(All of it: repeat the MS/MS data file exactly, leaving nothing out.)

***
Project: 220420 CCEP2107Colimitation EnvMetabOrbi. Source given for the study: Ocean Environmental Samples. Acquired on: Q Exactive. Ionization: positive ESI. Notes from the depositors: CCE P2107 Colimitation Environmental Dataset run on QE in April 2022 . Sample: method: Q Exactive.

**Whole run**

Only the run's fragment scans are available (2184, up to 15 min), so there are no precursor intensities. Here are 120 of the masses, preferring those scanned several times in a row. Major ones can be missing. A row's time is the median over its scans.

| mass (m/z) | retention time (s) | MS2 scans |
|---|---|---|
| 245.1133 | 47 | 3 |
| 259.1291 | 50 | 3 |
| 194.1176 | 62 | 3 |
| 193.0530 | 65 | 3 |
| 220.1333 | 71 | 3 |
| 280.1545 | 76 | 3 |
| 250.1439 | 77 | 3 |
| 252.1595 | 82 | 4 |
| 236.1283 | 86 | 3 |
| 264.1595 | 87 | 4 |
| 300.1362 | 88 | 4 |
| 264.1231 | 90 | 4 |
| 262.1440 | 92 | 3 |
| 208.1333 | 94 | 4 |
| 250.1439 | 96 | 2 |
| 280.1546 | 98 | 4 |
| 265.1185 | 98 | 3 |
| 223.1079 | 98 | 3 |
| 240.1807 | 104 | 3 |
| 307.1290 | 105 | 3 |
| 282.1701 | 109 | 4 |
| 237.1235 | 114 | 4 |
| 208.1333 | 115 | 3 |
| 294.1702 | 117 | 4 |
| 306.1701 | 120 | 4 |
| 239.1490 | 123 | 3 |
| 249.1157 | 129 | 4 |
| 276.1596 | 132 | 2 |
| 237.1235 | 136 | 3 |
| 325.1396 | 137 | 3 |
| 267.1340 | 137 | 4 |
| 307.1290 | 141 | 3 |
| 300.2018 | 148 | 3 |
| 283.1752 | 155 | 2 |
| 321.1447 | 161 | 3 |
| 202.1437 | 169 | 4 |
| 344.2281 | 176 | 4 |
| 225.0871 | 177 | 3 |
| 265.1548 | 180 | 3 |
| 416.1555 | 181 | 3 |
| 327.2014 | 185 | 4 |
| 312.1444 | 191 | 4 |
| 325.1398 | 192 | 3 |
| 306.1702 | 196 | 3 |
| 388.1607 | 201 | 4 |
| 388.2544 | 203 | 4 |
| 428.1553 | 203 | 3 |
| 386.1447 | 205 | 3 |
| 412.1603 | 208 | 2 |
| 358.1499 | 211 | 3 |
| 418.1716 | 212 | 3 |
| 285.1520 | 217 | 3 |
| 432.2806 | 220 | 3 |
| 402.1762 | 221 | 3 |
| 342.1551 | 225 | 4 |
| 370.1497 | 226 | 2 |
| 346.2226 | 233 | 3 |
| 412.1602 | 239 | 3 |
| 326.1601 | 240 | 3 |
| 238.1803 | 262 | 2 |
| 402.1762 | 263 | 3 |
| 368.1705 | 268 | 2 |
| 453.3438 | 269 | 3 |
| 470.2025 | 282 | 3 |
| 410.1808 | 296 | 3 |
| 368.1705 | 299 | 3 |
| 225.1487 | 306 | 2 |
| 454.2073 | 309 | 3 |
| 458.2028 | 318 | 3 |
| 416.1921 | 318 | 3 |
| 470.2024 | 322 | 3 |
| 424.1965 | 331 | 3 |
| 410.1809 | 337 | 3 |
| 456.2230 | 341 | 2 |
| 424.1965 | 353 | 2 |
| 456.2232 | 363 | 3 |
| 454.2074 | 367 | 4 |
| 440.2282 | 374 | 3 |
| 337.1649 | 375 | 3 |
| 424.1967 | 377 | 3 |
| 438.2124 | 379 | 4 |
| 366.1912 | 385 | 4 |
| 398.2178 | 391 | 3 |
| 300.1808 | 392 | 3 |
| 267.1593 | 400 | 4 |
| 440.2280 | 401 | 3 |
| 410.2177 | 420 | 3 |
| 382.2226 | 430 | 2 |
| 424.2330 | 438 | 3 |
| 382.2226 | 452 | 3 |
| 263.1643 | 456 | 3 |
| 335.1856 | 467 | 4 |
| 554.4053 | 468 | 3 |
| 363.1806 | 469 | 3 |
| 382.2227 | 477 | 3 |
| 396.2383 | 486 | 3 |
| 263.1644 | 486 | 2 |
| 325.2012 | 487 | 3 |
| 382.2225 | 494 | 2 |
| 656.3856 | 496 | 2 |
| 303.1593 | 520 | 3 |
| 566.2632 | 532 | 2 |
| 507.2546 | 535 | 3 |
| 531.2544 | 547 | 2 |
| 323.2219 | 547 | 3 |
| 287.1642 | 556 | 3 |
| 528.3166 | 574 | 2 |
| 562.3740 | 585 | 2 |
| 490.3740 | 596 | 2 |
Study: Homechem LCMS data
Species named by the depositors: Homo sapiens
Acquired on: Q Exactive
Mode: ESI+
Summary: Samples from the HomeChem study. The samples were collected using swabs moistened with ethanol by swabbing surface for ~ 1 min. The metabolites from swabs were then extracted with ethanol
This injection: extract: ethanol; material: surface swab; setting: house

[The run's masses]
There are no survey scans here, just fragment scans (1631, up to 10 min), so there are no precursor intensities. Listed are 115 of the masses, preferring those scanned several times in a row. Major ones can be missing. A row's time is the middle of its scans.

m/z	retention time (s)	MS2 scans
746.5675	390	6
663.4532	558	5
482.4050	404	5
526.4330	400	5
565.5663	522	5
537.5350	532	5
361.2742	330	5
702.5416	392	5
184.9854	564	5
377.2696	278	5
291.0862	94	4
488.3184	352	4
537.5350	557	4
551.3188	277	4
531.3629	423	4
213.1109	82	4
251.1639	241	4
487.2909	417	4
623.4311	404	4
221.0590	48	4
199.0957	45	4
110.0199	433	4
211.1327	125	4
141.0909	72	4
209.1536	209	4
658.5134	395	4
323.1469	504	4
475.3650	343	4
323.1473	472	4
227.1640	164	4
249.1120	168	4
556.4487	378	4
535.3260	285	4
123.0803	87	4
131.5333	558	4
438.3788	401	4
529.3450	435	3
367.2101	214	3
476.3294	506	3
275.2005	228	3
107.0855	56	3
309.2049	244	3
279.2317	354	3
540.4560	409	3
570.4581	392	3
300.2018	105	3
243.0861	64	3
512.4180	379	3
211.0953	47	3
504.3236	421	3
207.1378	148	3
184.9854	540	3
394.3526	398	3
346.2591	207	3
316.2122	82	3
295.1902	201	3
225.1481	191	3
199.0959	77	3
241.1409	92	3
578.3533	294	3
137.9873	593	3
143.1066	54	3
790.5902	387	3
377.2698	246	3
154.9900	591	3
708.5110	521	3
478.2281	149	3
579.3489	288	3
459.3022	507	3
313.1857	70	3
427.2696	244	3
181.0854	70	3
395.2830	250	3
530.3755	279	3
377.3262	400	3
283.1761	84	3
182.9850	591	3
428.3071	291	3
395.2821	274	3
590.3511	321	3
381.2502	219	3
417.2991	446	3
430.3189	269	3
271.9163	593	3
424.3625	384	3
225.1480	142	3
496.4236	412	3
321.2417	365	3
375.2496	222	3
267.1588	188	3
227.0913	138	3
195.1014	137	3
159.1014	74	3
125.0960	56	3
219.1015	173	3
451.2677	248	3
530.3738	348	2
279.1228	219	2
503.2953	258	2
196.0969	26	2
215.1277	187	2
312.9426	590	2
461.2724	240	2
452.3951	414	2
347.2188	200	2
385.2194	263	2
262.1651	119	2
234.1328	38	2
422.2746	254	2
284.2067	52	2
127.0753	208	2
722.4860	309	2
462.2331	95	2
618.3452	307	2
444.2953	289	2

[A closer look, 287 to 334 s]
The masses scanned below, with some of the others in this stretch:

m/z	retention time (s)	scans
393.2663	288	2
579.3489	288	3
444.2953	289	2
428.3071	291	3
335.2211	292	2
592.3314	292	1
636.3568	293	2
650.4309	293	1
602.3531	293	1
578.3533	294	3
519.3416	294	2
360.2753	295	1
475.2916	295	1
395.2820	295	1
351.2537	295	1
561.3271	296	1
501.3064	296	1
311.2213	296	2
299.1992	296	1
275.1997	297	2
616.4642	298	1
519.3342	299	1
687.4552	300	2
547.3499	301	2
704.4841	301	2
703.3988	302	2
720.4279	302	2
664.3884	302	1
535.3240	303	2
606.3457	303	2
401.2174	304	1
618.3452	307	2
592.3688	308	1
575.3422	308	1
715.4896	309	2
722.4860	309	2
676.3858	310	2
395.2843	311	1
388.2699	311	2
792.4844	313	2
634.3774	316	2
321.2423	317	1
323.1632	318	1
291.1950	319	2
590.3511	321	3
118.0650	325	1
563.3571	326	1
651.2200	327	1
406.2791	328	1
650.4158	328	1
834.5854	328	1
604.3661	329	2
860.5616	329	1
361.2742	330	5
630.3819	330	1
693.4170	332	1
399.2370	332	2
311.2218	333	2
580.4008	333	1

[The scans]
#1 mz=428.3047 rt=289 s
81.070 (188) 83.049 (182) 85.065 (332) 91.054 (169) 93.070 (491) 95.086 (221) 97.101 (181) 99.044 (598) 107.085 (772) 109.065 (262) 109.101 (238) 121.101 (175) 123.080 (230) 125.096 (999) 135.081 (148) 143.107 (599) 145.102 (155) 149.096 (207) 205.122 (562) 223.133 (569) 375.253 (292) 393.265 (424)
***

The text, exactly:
Project: 220420 CCEP2107Colimitation EnvMetabOrbi. Source given for the study: Ocean Environmental Samples. Acquired on: Q Exactive. Ionization: positive ESI. Notes from the depositors: CCE P2107 Colimitation Environmental Dataset run on QE in April 2022 . Sample: method: Q Exactive.

**Whole run**

Only the run's fragment scans are available (2184, up to 15 min), so there are no precursor intensities. Here are 120 of the masses, preferring those scanned several times in a row. Major ones can be missing. A row's time is the median over its scans.

| mass (m/z) | retention time (s) | MS2 scans |
|---|---|---|
| 245.1133 | 47 | 3 |
| 259.1291 | 50 | 3 |
| 194.1176 | 62 | 3 |
| 193.0530 | 65 | 3 |
| 220.1333 | 71 | 3 |
| 280.1545 | 76 | 3 |
| 250.1439 | 77 | 3 |
| 252.1595 | 82 | 4 |
| 236.1283 | 86 | 3 |
| 264.1595 | 87 | 4 |
| 300.1362 | 88 | 4 |
| 264.1231 | 90 | 4 |
| 262.1440 | 92 | 3 |
| 208.1333 | 94 | 4 |
| 250.1439 | 96 | 2 |
| 280.1546 | 98 | 4 |
| 265.1185 | 98 | 3 |
| 223.1079 | 98 | 3 |
| 240.1807 | 104 | 3 |
| 307.1290 | 105 | 3 |
| 282.1701 | 109 | 4 |
| 237.1235 | 114 | 4 |
| 208.1333 | 115 | 3 |
| 294.1702 | 117 | 4 |
| 306.1701 | 120 | 4 |
| 239.1490 | 123 | 3 |
| 249.1157 | 129 | 4 |
| 276.1596 | 132 | 2 |
| 237.1235 | 136 | 3 |
| 325.1396 | 137 | 3 |
| 267.1340 | 137 | 4 |
| 307.1290 | 141 | 3 |
| 300.2018 | 148 | 3 |
| 283.1752 | 155 | 2 |
| 321.1447 | 161 | 3 |
| 202.1437 | 169 | 4 |
| 344.2281 | 176 | 4 |
| 225.0871 | 177 | 3 |
| 265.1548 | 180 | 3 |
| 416.1555 | 181 | 3 |
| 327.2014 | 185 | 4 |
| 312.1444 | 191 | 4 |
| 325.1398 | 192 | 3 |
| 306.1702 | 196 | 3 |
| 388.1607 | 201 | 4 |
| 388.2544 | 203 | 4 |
| 428.1553 | 203 | 3 |
| 386.1447 | 205 | 3 |
| 412.1603 | 208 | 2 |
| 358.1499 | 211 | 3 |
| 418.1716 | 212 | 3 |
| 285.1520 | 217 | 3 |
| 432.2806 | 220 | 3 |
| 402.1762 | 221 | 3 |
| 342.1551 | 225 | 4 |
| 370.1497 | 226 | 2 |
| 346.2226 | 233 | 3 |
| 412.1602 | 239 | 3 |
| 326.1601 | 240 | 3 |
| 238.1803 | 262 | 2 |
| 402.1762 | 263 | 3 |
| 368.1705 | 268 | 2 |
| 453.3438 | 269 | 3 |
| 470.2025 | 282 | 3 |
| 410.1808 | 296 | 3 |
| 368.1705 | 299 | 3 |
| 225.1487 | 306 | 2 |
| 454.2073 | 309 | 3 |
| 458.2028 | 318 | 3 |
| 416.1921 | 318 | 3 |
| 470.2024 | 322 | 3 |
| 424.1965 | 331 | 3 |
| 410.1809 | 337 | 3 |
| 456.2230 | 341 | 2 |
| 424.1965 | 353 | 2 |
| 456.2232 | 363 | 3 |
| 454.2074 | 367 | 4 |
| 440.2282 | 374 | 3 |
| 337.1649 | 375 | 3 |
| 424.1967 | 377 | 3 |
| 438.2124 | 379 | 4 |
| 366.1912 | 385 | 4 |
| 398.2178 | 391 | 3 |
| 300.1808 | 392 | 3 |
| 267.1593 | 400 | 4 |
| 440.2280 | 401 | 3 |
| 410.2177 | 420 | 3 |
| 382.2226 | 430 | 2 |
| 424.2330 | 438 | 3 |
| 382.2226 | 452 | 3 |
| 263.1643 | 456 | 3 |
| 335.1856 | 467 | 4 |
| 554.4053 | 468 | 3 |
| 363.1806 | 469 | 3 |
| 382.2227 | 477 | 3 |
| 396.2383 | 486 | 3 |
| 263.1644 | 486 | 2 |
| 325.2012 | 487 | 3 |
| 382.2225 | 494 | 2 |
| 656.3856 | 496 | 2 |
| 303.1593 | 520 | 3 |
| 566.2632 | 532 | 2 |
| 507.2546 | 535 | 3 |
| 531.2544 | 547 | 2 |
| 323.2219 | 547 | 3 |
| 287.1642 | 556 | 3 |
| 528.3166 | 574 | 2 |
| 562.3740 | 585 | 2 |
| 490.3740 | 596 | 2 |
Study: Homechem LCMS data
Species named by the depositors: Homo sapiens
Acquired on: Q Exactive
Mode: ESI+
Summary: Samples from the HomeChem study. The samples were collected using swabs moistened with ethanol by swabbing surface for ~ 1 min. The metabolites from swabs were then extracted with ethanol
This injection: extract: ethanol; material: surface swab; setting: house

[The run's masses]
There are no survey scans here, just fragment scans (1631, up to 10 min), so there are no precursor intensities. Listed are 115 of the masses, preferring those scanned several times in a row. Major ones can be missing. A row's time is the middle of its scans.

m/z	retention time (s)	MS2 scans
746.5675	390	6
663.4532	558	5
482.4050	404	5
526.4330	400	5
565.5663	522	5
537.5350	532	5
361.2742	330	5
702.5416	392	5
184.9854	564	5
377.2696	278	5
291.0862	94	4
488.3184	352	4
537.5350	557	4
551.3188	277	4
531.3629	423	4
213.1109	82	4
251.1639	241	4
487.2909	417	4
623.4311	404	4
221.0590	48	4
199.0957	45	4
110.0199	433	4
211.1327	125	4
141.0909	72	4
209.1536	209	4
658.5134	395	4
323.1469	504	4
475.3650	343	4
323.1473	472	4
227.1640	164	4
249.1120	168	4
556.4487	378	4
535.3260	285	4
123.0803	87	4
131.5333	558	4
438.3788	401	4
529.3450	435	3
367.2101	214	3
476.3294	506	3
275.2005	228	3
107.0855	56	3
309.2049	244	3
279.2317	354	3
540.4560	409	3
570.4581	392	3
300.2018	105	3
243.0861	64	3
512.4180	379	3
211.0953	47	3
504.3236	421	3
207.1378	148	3
184.9854	540	3
394.3526	398	3
346.2591	207	3
316.2122	82	3
295.1902	201	3
225.1481	191	3
199.0959	77	3
241.1409	92	3
578.3533	294	3
137.9873	593	3
143.1066	54	3
790.5902	387	3
377.2698	246	3
154.9900	591	3
708.5110	521	3
478.2281	149	3
579.3489	288	3
459.3022	507	3
313.1857	70	3
427.2696	244	3
181.0854	70	3
395.2830	250	3
530.3755	279	3
377.3262	400	3
283.1761	84	3
182.9850	591	3
428.3071	291	3
395.2821	274	3
590.3511	321	3
381.2502	219	3
417.2991	446	3
430.3189	269	3
271.9163	593	3
424.3625	384	3
225.1480	142	3
496.4236	412	3
321.2417	365	3
375.2496	222	3
267.1588	188	3
227.0913	138	3
195.1014	137	3
159.1014	74	3
125.0960	56	3
219.1015	173	3
451.2677	248	3
530.3738	348	2
279.1228	219	2
503.2953	258	2
196.0969	26	2
215.1277	187	2
312.9426	590	2
461.2724	240	2
452.3951	414	2
347.2188	200	2
385.2194	263	2
262.1651	119	2
234.1328	38	2
422.2746	254	2
284.2067	52	2
127.0753	208	2
722.4860	309	2
462.2331	95	2
618.3452	307	2
444.2953	289	2

[A closer look, 287 to 334 s]
The masses scanned below, with some of the others in this stretch:

m/z	retention time (s)	scans
393.2663	288	2
579.3489	288	3
444.2953	289	2
428.3071	291	3
335.2211	292	2
592.3314	292	1
636.3568	293	2
650.4309	293	1
602.3531	293	1
578.3533	294	3
519.3416	294	2
360.2753	295	1
475.2916	295	1
395.2820	295	1
351.2537	295	1
561.3271	296	1
501.3064	296	1
311.2213	296	2
299.1992	296	1
275.1997	297	2
616.4642	298	1
519.3342	299	1
687.4552	300	2
547.3499	301	2
704.4841	301	2
703.3988	302	2
720.4279	302	2
664.3884	302	1
535.3240	303	2
606.3457	303	2
401.2174	304	1
618.3452	307	2
592.3688	308	1
575.3422	308	1
715.4896	309	2
722.4860	309	2
676.3858	310	2
395.2843	311	1
388.2699	311	2
792.4844	313	2
634.3774	316	2
321.2423	317	1
323.1632	318	1
291.1950	319	2
590.3511	321	3
118.0650	325	1
563.3571	326	1
651.2200	327	1
406.2791	328	1
650.4158	328	1
834.5854	328	1
604.3661	329	2
860.5616	329	1
361.2742	330	5
630.3819	330	1
693.4170	332	1
399.2370	332	2
311.2218	333	2
580.4008	333	1

[The scans]
#1 mz=428.3047 rt=289 s
81.070 (188) 83.049 (182) 85.065 (332) 91.054 (169) 93.070 (491) 95.086 (221) 97.101 (181) 99.044 (598) 107.085 (772) 109.065 (262) 109.101 (238) 121.101 (175) 123.080 (230) 125.096 (999) 135.081 (148) 143.107 (599) 145.102 (155) 149.096 (207) 205.122 (562) 223.133 (569) 375.253 (292) 393.265 (424)